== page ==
Dumb Question [Archive] - Glock Talk

PDA

View Full Version : Dumb Question


Angry Fist
05-22-2014, 19:24
Is it possible, in a pinch, to reload pistol rounds with black powder, and are there recipies? I'm not going to attempt that, but was just wondering. Cartridges were loaded with BP for awhile. Surely there is conversion data out there, as well as do's and don'ts. I suppose if SHTF, it's a viable option? :dunno:

CarryTexas
05-22-2014, 19:32
http://youtu.be/KfzQ4uKvE7c

vafish
05-22-2014, 19:42
Yep, fill the case full, no air space.

Angry Fist
05-22-2014, 19:43
No BTF issues there.... :rofl:

oldman11
05-22-2014, 19:58
It certainly isn't the best thing to do, but it's not a dumb question.

fredj338
05-22-2014, 20:30
He issue will be how long the gun will run with bp. Another reason everyone should own a 4" magnum, any caliber.

Steel Head
05-22-2014, 20:39
Kinda cool to see that!

Three-Five-Seven
05-22-2014, 20:45
You can run black powder in your guns -- all of 'em. All you have to do is fill the case to the bottom of the bullet, leaving no air space, and you're good to go.

BUT, you must thoroughly clean all petroleum lubricants from your gun and replace them with natural lubricants (Mobil 1 grease and oil are a good place to start).

AND, you must have bullets that are lubricated with a black powder compatible lubricant. (50/50 beeswax/crisco is a good place to start).

If you fail to use proper lubricants on your gun and bullets, fouling will quickly stop the gun and it's a pita to clean fouling that's been deposited with petroleum lubricants.

(p.s. We've had several guys run 1911 John Browning pistols for entire matches with black powder without problem -- observing the above caveats)

Angry Fist
05-22-2014, 22:40
Thanks for the replies, guys. What's the deal with the air space?

Three-Five-Seven
05-22-2014, 23:08
What's the deal with the air space?

Detonation can happen if there is air space in the charge column of a black powder load. This occurs if the charge ignites in more than one direction. The charge must burn sequentially from the bottom (primer) to the top for normal and proper ignition.

If it lights from two points, the two combustion waves can meet somewhere in the middle (of the case). The resulting collision of shock waves can cause a catastrophic explosion.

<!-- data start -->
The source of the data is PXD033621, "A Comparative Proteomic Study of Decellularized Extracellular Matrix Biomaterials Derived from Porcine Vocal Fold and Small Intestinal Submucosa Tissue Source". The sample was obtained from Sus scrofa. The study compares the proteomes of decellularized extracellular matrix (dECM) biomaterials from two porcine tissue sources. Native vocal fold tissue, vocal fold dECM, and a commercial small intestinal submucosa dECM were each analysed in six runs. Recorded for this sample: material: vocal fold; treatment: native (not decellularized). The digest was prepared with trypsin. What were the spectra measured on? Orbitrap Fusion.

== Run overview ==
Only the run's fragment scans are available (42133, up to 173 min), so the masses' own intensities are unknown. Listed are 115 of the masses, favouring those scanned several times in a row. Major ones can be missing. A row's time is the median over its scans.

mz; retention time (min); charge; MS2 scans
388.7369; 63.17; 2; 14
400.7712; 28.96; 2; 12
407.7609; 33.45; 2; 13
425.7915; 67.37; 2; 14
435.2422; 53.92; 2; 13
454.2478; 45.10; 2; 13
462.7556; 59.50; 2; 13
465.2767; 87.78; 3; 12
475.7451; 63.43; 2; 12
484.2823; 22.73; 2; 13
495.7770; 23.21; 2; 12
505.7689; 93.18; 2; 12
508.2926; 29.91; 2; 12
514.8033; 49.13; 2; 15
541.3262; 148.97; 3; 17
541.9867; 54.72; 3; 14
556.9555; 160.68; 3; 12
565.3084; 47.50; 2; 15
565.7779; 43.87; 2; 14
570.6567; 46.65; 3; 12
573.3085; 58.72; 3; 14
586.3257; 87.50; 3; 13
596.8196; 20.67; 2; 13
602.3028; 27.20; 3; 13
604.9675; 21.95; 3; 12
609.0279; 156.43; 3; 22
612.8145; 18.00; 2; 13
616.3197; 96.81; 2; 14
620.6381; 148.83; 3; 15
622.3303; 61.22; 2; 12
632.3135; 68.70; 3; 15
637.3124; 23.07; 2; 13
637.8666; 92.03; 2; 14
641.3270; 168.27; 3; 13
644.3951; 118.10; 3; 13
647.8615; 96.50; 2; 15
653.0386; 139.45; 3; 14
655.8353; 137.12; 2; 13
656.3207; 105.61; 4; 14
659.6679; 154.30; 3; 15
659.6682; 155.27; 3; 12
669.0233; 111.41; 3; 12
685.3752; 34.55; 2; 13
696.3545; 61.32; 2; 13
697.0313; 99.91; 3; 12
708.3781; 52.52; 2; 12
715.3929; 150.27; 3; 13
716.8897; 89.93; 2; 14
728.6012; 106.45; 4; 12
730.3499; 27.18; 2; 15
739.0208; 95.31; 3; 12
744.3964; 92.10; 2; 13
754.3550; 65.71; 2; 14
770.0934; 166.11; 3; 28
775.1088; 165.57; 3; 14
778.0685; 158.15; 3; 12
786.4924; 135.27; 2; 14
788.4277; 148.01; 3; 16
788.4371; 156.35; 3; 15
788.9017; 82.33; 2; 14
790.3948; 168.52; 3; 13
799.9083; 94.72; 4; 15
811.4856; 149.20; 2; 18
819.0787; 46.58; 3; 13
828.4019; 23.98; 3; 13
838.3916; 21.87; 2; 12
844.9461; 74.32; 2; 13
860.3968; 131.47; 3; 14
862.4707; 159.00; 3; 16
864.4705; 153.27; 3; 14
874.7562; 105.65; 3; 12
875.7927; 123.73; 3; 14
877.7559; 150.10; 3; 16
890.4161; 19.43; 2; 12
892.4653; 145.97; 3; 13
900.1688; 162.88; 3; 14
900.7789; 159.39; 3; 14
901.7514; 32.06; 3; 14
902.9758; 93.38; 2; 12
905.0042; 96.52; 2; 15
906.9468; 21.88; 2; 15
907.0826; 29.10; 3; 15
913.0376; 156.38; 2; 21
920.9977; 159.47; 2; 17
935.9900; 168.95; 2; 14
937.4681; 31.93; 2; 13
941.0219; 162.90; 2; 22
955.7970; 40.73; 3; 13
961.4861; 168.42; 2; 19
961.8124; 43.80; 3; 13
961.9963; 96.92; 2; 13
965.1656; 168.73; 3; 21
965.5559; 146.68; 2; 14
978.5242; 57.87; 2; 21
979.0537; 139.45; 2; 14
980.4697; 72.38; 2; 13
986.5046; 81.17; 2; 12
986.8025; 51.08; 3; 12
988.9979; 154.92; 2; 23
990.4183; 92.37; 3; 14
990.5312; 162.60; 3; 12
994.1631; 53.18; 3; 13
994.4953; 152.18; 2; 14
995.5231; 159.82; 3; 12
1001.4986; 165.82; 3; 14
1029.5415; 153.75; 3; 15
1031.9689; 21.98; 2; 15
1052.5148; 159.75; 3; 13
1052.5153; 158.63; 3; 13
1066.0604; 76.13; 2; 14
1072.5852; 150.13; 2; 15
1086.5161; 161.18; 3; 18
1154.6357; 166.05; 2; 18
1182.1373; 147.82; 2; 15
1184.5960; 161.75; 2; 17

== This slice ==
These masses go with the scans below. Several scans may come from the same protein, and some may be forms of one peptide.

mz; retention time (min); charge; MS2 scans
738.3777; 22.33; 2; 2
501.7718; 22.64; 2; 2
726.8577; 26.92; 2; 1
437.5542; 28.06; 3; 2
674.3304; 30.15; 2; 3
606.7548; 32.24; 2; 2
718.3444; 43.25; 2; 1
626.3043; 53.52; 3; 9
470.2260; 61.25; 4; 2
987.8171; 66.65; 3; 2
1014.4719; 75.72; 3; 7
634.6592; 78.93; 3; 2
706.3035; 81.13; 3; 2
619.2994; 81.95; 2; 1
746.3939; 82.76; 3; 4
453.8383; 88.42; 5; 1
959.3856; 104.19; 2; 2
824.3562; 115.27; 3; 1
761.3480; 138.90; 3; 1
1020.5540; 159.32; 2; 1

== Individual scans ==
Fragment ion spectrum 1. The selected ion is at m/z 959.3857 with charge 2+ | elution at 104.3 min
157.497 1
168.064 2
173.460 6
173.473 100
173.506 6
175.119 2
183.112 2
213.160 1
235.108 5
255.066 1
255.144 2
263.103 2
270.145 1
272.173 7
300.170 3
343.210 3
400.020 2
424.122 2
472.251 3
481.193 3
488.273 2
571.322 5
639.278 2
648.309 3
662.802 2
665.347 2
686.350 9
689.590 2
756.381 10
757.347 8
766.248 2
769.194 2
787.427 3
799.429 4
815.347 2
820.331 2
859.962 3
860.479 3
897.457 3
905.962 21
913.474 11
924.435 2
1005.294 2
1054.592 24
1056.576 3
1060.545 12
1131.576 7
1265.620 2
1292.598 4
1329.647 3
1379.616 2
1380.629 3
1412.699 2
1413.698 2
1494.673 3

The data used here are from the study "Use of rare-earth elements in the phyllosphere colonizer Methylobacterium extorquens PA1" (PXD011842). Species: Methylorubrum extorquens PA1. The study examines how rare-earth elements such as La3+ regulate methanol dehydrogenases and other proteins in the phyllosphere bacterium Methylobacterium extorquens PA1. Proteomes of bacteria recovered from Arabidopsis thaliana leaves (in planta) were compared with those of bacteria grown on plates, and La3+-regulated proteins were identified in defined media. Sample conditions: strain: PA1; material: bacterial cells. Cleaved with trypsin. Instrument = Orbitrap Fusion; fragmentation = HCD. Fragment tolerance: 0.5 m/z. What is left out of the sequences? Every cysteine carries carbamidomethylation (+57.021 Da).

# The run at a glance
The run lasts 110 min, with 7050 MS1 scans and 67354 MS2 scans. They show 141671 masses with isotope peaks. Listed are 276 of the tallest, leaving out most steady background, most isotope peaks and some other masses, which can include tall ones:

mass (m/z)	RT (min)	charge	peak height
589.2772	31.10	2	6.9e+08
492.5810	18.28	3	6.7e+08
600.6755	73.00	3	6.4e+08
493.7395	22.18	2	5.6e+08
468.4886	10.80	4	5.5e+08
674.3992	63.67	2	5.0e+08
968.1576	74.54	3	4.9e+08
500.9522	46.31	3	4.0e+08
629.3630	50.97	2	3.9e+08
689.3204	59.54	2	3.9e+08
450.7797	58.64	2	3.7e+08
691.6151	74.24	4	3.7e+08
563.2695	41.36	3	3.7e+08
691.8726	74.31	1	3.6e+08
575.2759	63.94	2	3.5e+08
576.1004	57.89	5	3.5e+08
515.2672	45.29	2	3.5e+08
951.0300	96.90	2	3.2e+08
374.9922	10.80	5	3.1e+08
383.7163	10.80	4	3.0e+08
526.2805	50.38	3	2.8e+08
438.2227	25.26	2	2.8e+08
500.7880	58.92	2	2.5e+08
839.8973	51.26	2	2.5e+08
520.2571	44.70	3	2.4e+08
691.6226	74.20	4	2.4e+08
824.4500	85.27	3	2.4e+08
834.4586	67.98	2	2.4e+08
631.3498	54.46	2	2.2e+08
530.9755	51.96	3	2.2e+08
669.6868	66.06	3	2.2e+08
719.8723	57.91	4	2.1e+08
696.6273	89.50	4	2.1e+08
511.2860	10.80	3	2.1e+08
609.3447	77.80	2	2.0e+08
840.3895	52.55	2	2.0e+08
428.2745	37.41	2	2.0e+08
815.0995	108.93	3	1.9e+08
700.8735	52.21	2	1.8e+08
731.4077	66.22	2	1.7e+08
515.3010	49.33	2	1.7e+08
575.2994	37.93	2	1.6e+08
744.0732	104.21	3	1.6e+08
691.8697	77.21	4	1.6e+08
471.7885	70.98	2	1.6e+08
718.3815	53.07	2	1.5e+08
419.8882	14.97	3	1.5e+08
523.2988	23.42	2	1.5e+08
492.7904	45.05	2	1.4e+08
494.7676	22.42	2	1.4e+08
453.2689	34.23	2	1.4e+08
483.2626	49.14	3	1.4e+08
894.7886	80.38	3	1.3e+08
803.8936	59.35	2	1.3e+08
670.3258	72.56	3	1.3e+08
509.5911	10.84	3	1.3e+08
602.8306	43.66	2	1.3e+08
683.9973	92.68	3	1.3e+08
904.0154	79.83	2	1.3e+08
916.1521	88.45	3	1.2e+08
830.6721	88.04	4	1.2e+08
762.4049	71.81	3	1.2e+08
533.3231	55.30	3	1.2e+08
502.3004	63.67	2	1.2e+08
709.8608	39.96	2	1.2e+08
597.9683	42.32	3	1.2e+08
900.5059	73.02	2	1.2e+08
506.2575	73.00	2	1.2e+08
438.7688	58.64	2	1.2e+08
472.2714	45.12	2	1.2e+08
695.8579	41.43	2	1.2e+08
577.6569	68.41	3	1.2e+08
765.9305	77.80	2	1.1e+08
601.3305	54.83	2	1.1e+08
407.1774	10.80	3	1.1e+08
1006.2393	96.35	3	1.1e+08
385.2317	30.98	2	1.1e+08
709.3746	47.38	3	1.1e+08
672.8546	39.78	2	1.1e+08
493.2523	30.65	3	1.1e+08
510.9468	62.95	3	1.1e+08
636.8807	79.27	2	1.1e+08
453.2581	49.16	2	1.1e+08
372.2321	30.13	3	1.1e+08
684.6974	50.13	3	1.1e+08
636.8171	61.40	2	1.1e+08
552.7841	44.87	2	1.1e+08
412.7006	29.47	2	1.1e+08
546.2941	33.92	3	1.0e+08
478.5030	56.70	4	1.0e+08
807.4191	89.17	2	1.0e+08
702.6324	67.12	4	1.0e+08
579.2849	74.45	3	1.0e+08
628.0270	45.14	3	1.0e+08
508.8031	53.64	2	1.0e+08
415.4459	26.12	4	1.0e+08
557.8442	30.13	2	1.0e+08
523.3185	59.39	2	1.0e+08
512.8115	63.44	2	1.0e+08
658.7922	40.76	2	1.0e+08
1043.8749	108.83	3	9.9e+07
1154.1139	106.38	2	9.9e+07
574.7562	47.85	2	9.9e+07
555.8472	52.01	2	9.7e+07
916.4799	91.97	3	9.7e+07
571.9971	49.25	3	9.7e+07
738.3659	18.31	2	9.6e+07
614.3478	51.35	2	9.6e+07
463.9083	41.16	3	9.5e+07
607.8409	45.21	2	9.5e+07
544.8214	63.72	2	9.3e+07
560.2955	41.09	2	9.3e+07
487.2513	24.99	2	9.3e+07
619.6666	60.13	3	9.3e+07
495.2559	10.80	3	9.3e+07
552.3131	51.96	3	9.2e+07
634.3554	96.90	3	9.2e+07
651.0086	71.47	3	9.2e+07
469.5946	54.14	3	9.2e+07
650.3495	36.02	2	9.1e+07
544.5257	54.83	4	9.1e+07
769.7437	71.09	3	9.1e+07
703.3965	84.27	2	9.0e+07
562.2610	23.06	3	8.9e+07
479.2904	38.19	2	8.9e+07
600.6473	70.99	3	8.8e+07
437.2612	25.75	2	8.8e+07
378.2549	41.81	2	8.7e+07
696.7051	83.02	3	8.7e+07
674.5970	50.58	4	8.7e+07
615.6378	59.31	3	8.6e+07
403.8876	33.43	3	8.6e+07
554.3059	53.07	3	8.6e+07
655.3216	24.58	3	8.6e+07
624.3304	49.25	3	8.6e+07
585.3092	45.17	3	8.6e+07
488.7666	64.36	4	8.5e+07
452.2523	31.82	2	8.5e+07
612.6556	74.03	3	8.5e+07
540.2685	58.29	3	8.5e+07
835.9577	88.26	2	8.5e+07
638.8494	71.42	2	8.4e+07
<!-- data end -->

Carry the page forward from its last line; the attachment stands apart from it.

Angry Fist
05-22-2014, 23:09
:alex: Dang! Learn something every day.

Angry Fist
05-22-2014, 23:16
I have little experience with BP my friend has a .45 revolver I shot several times, but never loaded it. I thought they rammed the bullet for more pressure.

Three-Five-Seven
05-23-2014, 07:37
I thought they rammed the bullet for more pressure.

Compression of the powder charge is, of course, one way to insure that there is no air space inside the loaded cartridge.

Many shooters feel that by compressing the powder charge, more consistent internal ballistics can be achieved. This is particularly the case among Black Powder Cartridge Rifle Silhouette shooters, who often have loads that are single digit extreme spreads for ten rounds. These guys have some of the most consistent and accurate ammunition on Earth.

There is little benefit to extreme compression with pistol cartridges, however. Beyond assuring the loader that the charge has no air space, little else is achieved.

As a side note, be aware that many of the "substitute" powders will NOT tolerate any compression other than touching the top of the powder column with the bullet. Be sure to read directions carefully if you intend to use Triple Seven, Pyrodex or other "subs".

Angry Fist
05-23-2014, 17:07
Compression of the powder charge is, of course, one way to insure that there is no air space inside the loaded cartridge.

Many shooters feel that by compressing the powder charge, more consistent internal ballistics can be achieved. This is particularly the case among Black Powder Cartridge Rifle Silhouette shooters, who often have loads that are single digit extreme spreads for ten rounds. These guys have some of the most consistent and accurate ammunition on Earth.

There is little benefit to extreme compression with pistol cartridges, however. Beyond assuring the loader that the charge has no air space, little else is achieved.

As a side note, be aware that many of the "substitute" powders will NOT tolerate any compression other than touching the top of the powder column with the bullet. Be sure to read directions carefully if you intend to use Triple Seven, Pyrodex or other "subs".
I'm planning on getting my first muzzleloader this summer, and appreciate the info! Nice knowing a Glock can do it in a pinch.